'Bombay Begums' review: Powerful performances with an over-used narration 

New DelhiWritten By: Shomini SenUpdated: Mar 12, 2021, 12:03 PM IST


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'Bombay Begums' ventures out with a bold story but ultimately succumbs to predictability and that is the biggest flaw of the series.

Filmmaker Alankrita Srivastava has always had a strong, distinctly female voice in almost all her works. Her films 'Lipstick Under My Burkha'  and the recent 'Dolly Kitty Ke Haseen Sapne' have explored issues that women have dealt with for years but has not been well represented in pop culture as much. Her latest, a web series for Netflix called 'Bombay Begum' also narrates the story of five women of varied much like 'Lipstick....' did. 

Rani Singh Irani (Pooja Bhatt) is the newly appointed MD of the Royal Bank. A small-town girl who worked her way up the corporate ladder, Rani is on tenterhooks as she takes on the new job. A lot is at stake and her critics are waiting for her slip in order to replace her. 

Rani not only needs to meander the men and their cynism about her capabilities in her professional life, but at home has to manage to teenage step-children, and her husband- none of whom are yet over the death of their mother/wife. And though Rani would like to present a picture-perfect life to the world, she has to answer and prove her worth at almost every step. 

She appoints Fatima Warsi(Shahana Goswami ) as the Deputy MD's spot in the bank. A bright, ambitious hardworking woman, Fatima is more perturbed about the fact that she is unable to conceive a child with her husband Arijay (Vivek Gomber) who works in the same bank but in a junior position. 

There is also a young Ayesha (Plabita Borthakur) who first gets fired and then eventually hired back in the same bank. She is from Indore, with an MBA degree from one of the lesser-known B-schools. Homeless and friendless, she is taken back in the company by Rani who gives her to run a social welfare scheme for women. 

The first recipient of the scheme is Lily (Amruta Subhash) a bar dancer who knows wants to set up a factory and give her son the life she never could get. 


The narrator of the story is 13 year of Shai, Rani's rebellious stepdaughter who - in her own admission- states she an 'old woman trapped in a young girl's body. She sketches her thoughts and talks to her dead 'Mummy'through the show. 

Srivastava and co-writers Bornila Chatterjee and Iti Agarwal make the women unapologetic but not at the cost of making the men the villain of their stories. The women are unapologetic, ambitious and perhaps the heroes and villains of their own story. Three out of the five lead protagonists have extra-martial affairs and are not apologetic for sleeping with other men, one is exploring her sexuality and one waits desperately to hit puberty. For their age and background, each woman is bold and powerful and has a distinct voice.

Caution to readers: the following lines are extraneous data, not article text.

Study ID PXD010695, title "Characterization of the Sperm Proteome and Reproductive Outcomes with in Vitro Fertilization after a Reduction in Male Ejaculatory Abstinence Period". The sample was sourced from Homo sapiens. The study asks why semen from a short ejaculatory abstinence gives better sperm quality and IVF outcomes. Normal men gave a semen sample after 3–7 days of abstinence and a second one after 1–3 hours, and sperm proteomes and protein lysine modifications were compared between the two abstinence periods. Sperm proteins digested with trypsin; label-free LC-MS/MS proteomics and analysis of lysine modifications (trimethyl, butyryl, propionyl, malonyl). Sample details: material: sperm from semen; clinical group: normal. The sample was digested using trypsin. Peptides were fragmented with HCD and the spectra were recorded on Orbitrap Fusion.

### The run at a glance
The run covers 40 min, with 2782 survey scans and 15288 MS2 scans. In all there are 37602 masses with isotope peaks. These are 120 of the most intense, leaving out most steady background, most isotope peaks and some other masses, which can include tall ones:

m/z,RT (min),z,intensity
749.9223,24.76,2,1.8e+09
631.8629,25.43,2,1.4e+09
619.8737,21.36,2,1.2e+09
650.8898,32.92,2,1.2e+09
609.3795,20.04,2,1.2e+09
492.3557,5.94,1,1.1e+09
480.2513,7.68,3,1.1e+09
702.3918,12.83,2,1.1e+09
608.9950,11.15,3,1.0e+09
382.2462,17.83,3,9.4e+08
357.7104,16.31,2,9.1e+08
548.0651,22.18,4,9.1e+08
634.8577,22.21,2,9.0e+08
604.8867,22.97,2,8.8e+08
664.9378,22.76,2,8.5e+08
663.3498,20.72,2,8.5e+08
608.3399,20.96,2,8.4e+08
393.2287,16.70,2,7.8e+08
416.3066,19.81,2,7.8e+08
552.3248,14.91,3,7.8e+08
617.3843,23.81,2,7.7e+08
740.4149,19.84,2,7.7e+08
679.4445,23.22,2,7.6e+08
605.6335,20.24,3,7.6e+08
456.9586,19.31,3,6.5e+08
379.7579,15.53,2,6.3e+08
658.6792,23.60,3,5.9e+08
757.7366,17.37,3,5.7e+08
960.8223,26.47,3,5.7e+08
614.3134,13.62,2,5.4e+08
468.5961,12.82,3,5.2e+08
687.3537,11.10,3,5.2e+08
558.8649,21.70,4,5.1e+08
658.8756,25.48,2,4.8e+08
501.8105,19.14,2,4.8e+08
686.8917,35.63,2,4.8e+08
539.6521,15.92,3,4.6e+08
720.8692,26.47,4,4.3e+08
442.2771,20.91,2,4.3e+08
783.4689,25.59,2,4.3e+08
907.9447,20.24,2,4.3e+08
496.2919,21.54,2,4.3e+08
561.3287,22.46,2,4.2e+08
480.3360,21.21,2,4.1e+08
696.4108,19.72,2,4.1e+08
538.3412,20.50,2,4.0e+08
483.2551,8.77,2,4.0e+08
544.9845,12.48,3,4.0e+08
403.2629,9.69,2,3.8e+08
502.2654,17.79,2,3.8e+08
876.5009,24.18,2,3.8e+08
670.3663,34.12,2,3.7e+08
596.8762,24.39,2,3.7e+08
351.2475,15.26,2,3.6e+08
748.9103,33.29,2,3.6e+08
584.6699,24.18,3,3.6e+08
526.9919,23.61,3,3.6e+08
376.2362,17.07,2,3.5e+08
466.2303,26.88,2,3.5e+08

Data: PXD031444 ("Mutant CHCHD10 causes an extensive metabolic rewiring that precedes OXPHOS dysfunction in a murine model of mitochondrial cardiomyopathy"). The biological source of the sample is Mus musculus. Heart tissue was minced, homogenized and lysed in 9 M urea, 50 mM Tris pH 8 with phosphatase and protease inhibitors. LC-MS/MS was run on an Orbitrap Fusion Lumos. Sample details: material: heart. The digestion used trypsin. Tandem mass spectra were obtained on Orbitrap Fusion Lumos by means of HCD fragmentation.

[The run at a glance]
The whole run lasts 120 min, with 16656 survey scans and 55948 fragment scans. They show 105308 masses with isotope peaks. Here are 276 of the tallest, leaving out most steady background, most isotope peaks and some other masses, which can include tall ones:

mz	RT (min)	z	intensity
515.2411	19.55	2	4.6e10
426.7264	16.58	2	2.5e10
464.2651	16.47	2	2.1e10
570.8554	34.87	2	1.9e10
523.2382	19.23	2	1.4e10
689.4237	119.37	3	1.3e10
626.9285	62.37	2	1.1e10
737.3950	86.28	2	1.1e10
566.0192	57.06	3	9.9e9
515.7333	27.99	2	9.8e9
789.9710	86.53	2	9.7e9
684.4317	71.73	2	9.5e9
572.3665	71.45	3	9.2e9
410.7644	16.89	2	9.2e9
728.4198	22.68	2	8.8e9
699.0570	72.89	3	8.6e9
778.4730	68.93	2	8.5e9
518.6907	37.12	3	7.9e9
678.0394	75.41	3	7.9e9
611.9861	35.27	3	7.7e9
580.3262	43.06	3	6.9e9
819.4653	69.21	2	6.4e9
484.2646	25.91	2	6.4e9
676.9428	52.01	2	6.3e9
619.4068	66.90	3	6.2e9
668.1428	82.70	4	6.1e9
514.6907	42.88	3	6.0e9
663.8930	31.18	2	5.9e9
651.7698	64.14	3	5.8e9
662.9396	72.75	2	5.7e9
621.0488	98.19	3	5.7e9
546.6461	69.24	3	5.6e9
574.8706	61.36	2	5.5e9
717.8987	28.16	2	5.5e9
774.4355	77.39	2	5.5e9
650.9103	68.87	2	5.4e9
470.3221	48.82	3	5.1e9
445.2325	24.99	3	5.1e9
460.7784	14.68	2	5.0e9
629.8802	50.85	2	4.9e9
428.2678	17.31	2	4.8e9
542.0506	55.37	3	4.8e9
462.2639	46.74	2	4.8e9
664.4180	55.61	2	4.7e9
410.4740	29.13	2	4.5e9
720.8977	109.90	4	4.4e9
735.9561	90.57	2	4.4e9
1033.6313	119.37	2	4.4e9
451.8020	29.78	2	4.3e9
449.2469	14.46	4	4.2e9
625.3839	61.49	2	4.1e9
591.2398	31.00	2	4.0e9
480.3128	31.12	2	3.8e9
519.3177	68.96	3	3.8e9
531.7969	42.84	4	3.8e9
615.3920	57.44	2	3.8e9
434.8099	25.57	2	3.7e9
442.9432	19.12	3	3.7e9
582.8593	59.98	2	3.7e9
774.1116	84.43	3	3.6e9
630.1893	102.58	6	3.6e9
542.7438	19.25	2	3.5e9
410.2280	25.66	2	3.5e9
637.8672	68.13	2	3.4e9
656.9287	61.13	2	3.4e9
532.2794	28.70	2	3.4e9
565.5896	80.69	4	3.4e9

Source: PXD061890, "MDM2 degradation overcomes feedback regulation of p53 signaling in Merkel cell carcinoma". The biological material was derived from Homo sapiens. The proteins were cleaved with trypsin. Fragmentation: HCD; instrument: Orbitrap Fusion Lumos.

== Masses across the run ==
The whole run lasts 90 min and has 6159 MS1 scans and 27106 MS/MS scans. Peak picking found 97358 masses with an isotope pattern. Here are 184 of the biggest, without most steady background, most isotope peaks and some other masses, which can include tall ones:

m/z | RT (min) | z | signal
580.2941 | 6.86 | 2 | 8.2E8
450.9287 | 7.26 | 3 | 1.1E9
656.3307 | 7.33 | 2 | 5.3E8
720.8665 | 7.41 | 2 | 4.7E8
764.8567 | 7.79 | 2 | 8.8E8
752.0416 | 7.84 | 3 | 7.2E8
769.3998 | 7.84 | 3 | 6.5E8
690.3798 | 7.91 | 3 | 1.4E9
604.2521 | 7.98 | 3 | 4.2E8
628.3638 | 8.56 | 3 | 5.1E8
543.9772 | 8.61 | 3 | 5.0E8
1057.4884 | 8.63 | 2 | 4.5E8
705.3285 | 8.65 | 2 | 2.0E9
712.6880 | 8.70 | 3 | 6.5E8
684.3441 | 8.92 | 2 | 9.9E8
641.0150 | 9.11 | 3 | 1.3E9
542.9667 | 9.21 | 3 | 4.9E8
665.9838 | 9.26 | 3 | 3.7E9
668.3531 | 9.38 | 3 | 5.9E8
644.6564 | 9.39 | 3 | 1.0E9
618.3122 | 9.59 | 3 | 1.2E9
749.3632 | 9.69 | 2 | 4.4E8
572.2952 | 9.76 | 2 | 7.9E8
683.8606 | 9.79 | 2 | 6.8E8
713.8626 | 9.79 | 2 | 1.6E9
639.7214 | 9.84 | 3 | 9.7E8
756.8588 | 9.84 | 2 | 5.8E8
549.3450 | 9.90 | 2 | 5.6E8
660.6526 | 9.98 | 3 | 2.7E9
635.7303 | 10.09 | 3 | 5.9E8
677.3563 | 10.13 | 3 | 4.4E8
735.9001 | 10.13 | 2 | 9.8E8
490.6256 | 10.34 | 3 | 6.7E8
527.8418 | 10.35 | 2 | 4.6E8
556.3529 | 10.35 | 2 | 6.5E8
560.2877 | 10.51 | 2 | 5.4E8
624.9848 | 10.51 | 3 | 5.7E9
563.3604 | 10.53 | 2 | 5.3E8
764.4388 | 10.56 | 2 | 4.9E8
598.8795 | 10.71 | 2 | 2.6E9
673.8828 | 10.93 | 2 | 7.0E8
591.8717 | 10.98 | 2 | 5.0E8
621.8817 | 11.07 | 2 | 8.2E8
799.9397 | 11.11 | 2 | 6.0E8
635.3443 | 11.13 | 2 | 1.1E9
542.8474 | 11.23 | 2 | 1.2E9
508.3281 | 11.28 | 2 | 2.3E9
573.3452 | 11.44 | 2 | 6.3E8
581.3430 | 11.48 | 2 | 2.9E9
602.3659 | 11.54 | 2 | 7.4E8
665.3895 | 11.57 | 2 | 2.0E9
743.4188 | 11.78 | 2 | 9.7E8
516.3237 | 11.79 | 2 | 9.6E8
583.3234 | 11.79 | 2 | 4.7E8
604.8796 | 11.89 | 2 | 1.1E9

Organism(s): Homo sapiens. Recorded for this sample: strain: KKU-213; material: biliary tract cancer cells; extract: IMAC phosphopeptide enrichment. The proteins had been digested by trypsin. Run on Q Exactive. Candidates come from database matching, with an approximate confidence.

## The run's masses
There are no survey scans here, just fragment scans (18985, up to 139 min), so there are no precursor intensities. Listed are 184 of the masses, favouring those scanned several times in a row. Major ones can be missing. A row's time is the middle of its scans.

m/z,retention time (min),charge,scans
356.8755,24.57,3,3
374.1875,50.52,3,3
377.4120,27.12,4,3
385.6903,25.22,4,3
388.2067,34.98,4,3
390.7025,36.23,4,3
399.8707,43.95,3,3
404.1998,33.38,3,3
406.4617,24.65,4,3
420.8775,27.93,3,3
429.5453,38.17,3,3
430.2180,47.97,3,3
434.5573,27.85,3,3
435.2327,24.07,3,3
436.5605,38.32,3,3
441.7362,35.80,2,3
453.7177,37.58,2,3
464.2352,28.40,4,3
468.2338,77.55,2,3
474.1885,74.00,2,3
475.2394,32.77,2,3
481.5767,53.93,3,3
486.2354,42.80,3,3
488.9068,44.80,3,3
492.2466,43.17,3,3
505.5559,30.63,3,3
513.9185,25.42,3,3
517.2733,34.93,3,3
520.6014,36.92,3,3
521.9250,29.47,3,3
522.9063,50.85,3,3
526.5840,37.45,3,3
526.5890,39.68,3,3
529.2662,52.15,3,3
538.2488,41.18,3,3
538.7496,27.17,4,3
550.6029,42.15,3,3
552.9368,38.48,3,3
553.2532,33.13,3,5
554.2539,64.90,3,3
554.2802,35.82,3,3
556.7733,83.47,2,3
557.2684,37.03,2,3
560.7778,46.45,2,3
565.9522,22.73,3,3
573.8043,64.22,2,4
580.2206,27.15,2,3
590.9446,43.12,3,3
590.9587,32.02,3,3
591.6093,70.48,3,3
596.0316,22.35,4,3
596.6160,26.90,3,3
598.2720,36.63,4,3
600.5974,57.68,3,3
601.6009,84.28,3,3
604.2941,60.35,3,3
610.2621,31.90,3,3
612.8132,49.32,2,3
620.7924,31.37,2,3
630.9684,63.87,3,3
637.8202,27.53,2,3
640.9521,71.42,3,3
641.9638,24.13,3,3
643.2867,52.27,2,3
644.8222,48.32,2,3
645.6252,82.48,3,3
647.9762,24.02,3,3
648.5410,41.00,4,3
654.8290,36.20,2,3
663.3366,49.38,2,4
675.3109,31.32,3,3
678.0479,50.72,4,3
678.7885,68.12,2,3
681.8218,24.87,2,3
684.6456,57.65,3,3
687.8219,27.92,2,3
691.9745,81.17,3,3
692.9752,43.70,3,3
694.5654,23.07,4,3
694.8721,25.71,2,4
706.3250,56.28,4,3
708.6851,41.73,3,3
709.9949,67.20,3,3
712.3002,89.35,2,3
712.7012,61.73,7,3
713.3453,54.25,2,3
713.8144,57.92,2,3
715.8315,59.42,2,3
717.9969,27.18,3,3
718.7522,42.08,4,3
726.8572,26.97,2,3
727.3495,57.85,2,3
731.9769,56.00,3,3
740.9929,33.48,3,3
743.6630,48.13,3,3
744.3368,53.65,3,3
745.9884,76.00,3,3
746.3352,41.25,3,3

The story deals with power, fame, infidelity, sexuality and coming of age with great detail. Perhaps for the first time, an Indian show openly shows a lead character as a bisexual who is still understand her own needs. The show talks of the female gaze, about workplace sexual harassment and how typically men and women deal when such a crisis hits upon them. 

It also deftly handles sisterhood in a society that is blurred and grey. Sure they pull each other down on several occasions but ultimately come together as each other's biggest supporters. When Fatima finds out that her mentor for years is a sexual predator, her first reaction is doubt the girl and her intentions. "He has a family, there would be repercussions," she warns Ayesha. But eventually, when she does find out the truth, she is one to take up the case and fight for Ayesha. 

Similarly, despite being fired a day before, Ayesha finds herself back in the bank because Rani is willing to give this small town girl a chance- as she reminds her of her younger self.


To its credit, the show has some great actors aptly cast in their respective roles. Bhatt, in her comeback project, exudes confidence in the ambitious, sometimes kind, sometimes shrewd Rani. Goswami plays complex Fatima with great ease. Amruta Subhash, a credible actor who has proved her mettle in numerous films before, plays the bar dancer Lily stunningly. Lily's is the outsider in the setup -but she claws her way in as she craves acce[tance and respect much like the other women. 

The young stars Borthakur and Adhya Anand as Shai also deliver confident performances. 

While on paper, the plot may have held a lot of promise- at the execution level, the show somehow is not as effective. It does talk of a lot of important issues, from menstruation to sexuality but the whole doesn't come together that effectively. There's also a strangeMade In Heaven' hangover ( Srivastava was one of the directors) especially because of the music and the narration by the young Shai- who speaks in metaphors. The narration- in several instances- overpowers everything else and is slightly hard to digest. 

The show starts off about women, belittling or uplifting each other- as they meander through various obstacles in their personal lives but ultimately becomes a story of all of them standing up against sexual violence. 

Like her other projects, Srivastava manages to make everyone sit up and take note of her powerful women but the show never reaches a pinnacle with its plot and the ending is underwhelming. When you touch upon such pertinent points in the middle of the series, one except it to end with a bang but instead, the ending is underwhelming. 

'Bombay Begums' ventures out with a bold story but ultimately succumbs to predictability and that is the biggest flaw of the series.
Thankfully, the show is propelled by good performances. 

'Bombay Begums' is streaming on Netflix.